The third film from the Coen Brothers, Miller’s Crossing has a tone similar to the noir gangster films popular in the 1930’s and 40’s. It follows the relationship between city boss Leo O’Bannon (Albert Finney) and right-hand man Tom Reagan (Gabriel Byrne).
Boss O’bannon has a rival in the city, Italian mobster boss Johnny Caspar (John Polito) who in the opening monologue tries to get O’bannon to kill slimy Bernie (John Turturro) for double-crossing him. To complicate matters the boss is in love with Bernie’s sister Verna (Marcia Gay Harden) and promised her he would protect him.
To add more complications, Tom is having a secret affair with Verna and after his boss finds out he befriends the Italian gang and in a twist is ordered to kill Bernie in the woods at Miller’s Crossing. What follows is double-crosses, violent killings and assassination attempts all done in the offbeat style that the Coens have become famous for.
The film is excellent in many ways, from the snappy dialogue, great cinematography by Barry Sonnenfeld and great performances from all involved. Highlights include the opening scene and the amazingly shot and edited hit attempt on the boss at his mansion (Great use of the song Danny Boy). Also, look out for nice cameos by Steve Buscemi and director Sam Raimi.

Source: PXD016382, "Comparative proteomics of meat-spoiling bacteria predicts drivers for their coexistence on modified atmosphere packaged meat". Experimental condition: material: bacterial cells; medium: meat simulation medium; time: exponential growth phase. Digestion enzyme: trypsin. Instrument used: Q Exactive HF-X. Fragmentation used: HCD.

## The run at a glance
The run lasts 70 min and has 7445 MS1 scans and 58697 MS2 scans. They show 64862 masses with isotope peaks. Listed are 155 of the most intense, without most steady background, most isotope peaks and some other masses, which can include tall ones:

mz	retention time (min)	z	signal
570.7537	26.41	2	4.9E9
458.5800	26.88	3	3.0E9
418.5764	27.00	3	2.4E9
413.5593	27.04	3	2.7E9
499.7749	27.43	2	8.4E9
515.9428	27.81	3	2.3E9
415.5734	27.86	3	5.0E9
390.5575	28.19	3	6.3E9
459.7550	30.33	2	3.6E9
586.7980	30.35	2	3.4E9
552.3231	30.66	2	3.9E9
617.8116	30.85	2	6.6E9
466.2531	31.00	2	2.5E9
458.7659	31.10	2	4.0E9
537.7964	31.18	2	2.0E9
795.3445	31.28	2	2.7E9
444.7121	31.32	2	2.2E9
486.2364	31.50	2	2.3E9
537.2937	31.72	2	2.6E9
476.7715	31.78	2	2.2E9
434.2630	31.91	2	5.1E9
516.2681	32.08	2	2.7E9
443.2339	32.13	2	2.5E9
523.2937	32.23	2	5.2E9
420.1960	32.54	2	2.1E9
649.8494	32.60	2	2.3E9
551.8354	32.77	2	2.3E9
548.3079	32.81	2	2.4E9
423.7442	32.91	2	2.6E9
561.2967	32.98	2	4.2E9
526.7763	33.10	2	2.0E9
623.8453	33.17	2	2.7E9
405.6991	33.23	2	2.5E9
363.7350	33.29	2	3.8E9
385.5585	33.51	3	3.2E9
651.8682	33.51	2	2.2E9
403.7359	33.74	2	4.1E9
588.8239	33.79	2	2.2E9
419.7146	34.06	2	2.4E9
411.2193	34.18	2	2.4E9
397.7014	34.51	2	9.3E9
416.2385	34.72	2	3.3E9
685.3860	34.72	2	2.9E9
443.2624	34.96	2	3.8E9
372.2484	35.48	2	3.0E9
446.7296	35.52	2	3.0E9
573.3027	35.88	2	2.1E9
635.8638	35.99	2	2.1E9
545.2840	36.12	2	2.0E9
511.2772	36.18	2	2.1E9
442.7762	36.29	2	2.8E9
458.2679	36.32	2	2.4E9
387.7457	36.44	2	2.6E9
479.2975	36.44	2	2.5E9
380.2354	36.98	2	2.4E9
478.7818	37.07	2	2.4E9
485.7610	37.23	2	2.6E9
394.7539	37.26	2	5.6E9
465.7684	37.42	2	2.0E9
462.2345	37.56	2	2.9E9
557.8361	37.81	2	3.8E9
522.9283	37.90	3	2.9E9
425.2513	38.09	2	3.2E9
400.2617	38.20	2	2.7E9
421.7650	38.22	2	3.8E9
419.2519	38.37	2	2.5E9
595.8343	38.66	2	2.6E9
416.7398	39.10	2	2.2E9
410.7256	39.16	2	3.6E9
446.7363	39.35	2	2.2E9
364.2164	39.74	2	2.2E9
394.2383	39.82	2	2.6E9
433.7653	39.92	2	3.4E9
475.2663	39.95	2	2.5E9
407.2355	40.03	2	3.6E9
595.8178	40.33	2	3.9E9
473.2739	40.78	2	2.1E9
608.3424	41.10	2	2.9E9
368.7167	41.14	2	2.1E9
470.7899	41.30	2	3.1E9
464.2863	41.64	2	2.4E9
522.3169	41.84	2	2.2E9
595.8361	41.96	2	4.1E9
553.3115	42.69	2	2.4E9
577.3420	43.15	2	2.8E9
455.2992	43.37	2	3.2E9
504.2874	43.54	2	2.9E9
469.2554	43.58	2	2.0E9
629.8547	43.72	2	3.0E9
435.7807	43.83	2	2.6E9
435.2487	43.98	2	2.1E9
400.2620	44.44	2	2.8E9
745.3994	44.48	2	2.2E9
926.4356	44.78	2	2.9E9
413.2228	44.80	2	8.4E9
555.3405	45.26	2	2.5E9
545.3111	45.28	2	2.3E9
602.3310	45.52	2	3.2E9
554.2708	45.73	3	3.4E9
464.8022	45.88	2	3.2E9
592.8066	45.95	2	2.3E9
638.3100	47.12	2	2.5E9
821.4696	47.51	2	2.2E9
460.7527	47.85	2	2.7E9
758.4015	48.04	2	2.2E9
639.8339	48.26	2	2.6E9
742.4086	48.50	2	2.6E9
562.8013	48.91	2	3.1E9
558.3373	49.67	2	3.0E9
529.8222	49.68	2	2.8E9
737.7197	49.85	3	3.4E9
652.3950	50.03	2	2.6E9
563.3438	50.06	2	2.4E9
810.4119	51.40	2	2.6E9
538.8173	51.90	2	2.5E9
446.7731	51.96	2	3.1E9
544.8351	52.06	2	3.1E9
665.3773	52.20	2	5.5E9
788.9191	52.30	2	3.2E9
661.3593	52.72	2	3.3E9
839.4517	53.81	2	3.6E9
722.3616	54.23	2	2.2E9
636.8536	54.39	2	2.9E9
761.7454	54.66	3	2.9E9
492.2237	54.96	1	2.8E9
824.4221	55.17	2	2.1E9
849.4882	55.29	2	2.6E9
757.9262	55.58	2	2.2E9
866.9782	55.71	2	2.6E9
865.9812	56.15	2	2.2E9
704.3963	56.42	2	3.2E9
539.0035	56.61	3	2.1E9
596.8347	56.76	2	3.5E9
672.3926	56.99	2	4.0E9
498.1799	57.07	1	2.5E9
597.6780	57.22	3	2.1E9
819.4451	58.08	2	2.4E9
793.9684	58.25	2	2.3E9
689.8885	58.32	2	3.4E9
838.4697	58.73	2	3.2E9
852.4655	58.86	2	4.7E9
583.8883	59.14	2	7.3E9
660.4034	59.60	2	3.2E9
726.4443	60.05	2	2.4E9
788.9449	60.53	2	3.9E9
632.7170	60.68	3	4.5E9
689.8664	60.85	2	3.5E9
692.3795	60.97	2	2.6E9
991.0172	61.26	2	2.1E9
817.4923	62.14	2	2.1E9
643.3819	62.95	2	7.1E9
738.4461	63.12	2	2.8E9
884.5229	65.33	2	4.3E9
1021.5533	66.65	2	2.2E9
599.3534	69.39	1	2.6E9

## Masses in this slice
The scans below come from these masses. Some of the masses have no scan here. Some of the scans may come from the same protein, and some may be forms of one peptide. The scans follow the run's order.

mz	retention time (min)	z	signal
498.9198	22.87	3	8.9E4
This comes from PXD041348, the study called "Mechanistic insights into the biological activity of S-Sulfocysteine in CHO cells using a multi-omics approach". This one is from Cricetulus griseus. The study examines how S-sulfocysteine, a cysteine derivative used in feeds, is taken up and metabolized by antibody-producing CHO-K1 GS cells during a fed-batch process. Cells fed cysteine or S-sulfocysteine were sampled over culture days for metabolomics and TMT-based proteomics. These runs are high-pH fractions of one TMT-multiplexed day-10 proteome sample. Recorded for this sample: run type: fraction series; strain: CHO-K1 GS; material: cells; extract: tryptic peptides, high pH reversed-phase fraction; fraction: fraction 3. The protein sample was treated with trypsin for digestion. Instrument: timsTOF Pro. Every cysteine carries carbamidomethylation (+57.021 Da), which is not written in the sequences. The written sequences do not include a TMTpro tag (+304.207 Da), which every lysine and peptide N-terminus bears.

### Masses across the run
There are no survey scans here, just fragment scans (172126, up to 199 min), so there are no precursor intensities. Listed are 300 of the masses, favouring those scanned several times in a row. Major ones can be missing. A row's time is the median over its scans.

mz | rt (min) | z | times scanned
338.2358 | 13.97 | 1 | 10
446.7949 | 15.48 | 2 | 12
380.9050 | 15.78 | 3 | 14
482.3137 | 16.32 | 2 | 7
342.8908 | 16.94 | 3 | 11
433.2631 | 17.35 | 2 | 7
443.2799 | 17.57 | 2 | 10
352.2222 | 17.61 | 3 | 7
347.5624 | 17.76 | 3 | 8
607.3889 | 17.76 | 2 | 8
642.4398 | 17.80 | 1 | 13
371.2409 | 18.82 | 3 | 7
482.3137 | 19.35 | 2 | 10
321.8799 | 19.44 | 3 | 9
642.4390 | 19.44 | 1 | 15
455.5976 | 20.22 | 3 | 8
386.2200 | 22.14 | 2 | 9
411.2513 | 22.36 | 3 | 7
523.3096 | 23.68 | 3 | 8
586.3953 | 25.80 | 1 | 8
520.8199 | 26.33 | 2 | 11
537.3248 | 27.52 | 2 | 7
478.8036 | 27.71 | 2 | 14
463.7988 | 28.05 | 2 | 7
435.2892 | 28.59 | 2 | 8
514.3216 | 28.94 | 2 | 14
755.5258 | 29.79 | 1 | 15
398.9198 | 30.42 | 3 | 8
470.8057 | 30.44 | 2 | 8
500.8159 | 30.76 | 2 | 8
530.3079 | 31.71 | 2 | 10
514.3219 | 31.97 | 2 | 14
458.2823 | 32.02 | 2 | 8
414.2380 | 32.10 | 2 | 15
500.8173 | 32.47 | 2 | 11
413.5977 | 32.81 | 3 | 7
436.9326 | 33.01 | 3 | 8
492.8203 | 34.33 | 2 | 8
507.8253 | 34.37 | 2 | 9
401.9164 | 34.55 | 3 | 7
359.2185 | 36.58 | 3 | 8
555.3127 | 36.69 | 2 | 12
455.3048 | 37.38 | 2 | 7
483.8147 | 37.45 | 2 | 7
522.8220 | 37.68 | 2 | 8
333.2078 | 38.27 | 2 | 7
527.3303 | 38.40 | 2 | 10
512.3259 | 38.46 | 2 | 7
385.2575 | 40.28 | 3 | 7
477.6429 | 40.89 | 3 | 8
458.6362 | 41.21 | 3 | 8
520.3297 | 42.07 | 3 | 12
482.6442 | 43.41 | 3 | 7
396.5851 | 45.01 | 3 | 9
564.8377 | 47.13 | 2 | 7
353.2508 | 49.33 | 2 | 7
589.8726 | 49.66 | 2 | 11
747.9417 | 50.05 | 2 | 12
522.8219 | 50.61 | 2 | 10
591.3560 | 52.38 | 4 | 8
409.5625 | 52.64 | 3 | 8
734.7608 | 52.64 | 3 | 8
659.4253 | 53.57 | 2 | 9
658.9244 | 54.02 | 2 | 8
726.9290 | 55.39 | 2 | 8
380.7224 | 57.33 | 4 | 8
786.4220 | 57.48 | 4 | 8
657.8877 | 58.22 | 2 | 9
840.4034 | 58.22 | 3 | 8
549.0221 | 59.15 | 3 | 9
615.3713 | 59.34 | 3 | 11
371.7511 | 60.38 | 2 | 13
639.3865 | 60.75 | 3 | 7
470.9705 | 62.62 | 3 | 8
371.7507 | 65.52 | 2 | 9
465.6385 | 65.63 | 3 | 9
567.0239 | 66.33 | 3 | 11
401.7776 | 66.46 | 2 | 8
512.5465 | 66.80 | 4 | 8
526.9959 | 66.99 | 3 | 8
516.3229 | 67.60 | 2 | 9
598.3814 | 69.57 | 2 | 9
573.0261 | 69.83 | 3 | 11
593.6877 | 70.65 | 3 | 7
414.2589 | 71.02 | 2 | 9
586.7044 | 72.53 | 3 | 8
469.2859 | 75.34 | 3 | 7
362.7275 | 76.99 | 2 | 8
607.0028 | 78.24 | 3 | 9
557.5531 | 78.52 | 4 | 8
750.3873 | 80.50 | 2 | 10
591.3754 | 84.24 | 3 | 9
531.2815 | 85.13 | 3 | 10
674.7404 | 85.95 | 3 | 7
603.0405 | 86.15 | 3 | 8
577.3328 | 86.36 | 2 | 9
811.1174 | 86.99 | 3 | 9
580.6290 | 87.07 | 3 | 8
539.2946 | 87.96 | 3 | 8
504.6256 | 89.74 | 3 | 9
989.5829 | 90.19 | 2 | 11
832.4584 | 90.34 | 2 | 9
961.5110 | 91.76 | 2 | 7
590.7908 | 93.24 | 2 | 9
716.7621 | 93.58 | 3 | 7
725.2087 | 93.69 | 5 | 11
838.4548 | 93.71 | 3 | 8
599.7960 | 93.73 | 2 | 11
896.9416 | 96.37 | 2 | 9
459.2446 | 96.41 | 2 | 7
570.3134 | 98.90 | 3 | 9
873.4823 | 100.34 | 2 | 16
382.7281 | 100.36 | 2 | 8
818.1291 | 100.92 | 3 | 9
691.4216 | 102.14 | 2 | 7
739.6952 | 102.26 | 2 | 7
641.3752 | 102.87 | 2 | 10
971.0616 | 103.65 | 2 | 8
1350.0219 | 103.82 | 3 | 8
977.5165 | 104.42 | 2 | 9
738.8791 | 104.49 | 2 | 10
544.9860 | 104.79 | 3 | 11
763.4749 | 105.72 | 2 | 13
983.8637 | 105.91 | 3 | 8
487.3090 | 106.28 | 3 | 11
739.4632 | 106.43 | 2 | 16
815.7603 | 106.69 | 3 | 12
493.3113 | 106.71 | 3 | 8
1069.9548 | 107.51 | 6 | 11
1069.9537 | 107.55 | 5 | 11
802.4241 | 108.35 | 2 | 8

The film centres on Tom who is a man who does not know what he wants in life and just seems lonely, it’s a great performance from Gabriel Byrne and the banter between him and Albert Finney shows you the mutual respect they have for each other. John Turturro also stands out as slimeball Bernie, an amazing performance with him being nasty in one scene and crying and begging for his life in the next. The bleak green and brown tones of the film match the gloomy feel of the portrait of the characters.
This film shows the maturity of The Coen’s directorial style and stands up very well today and it is very much worth revisiting.
8 out of 10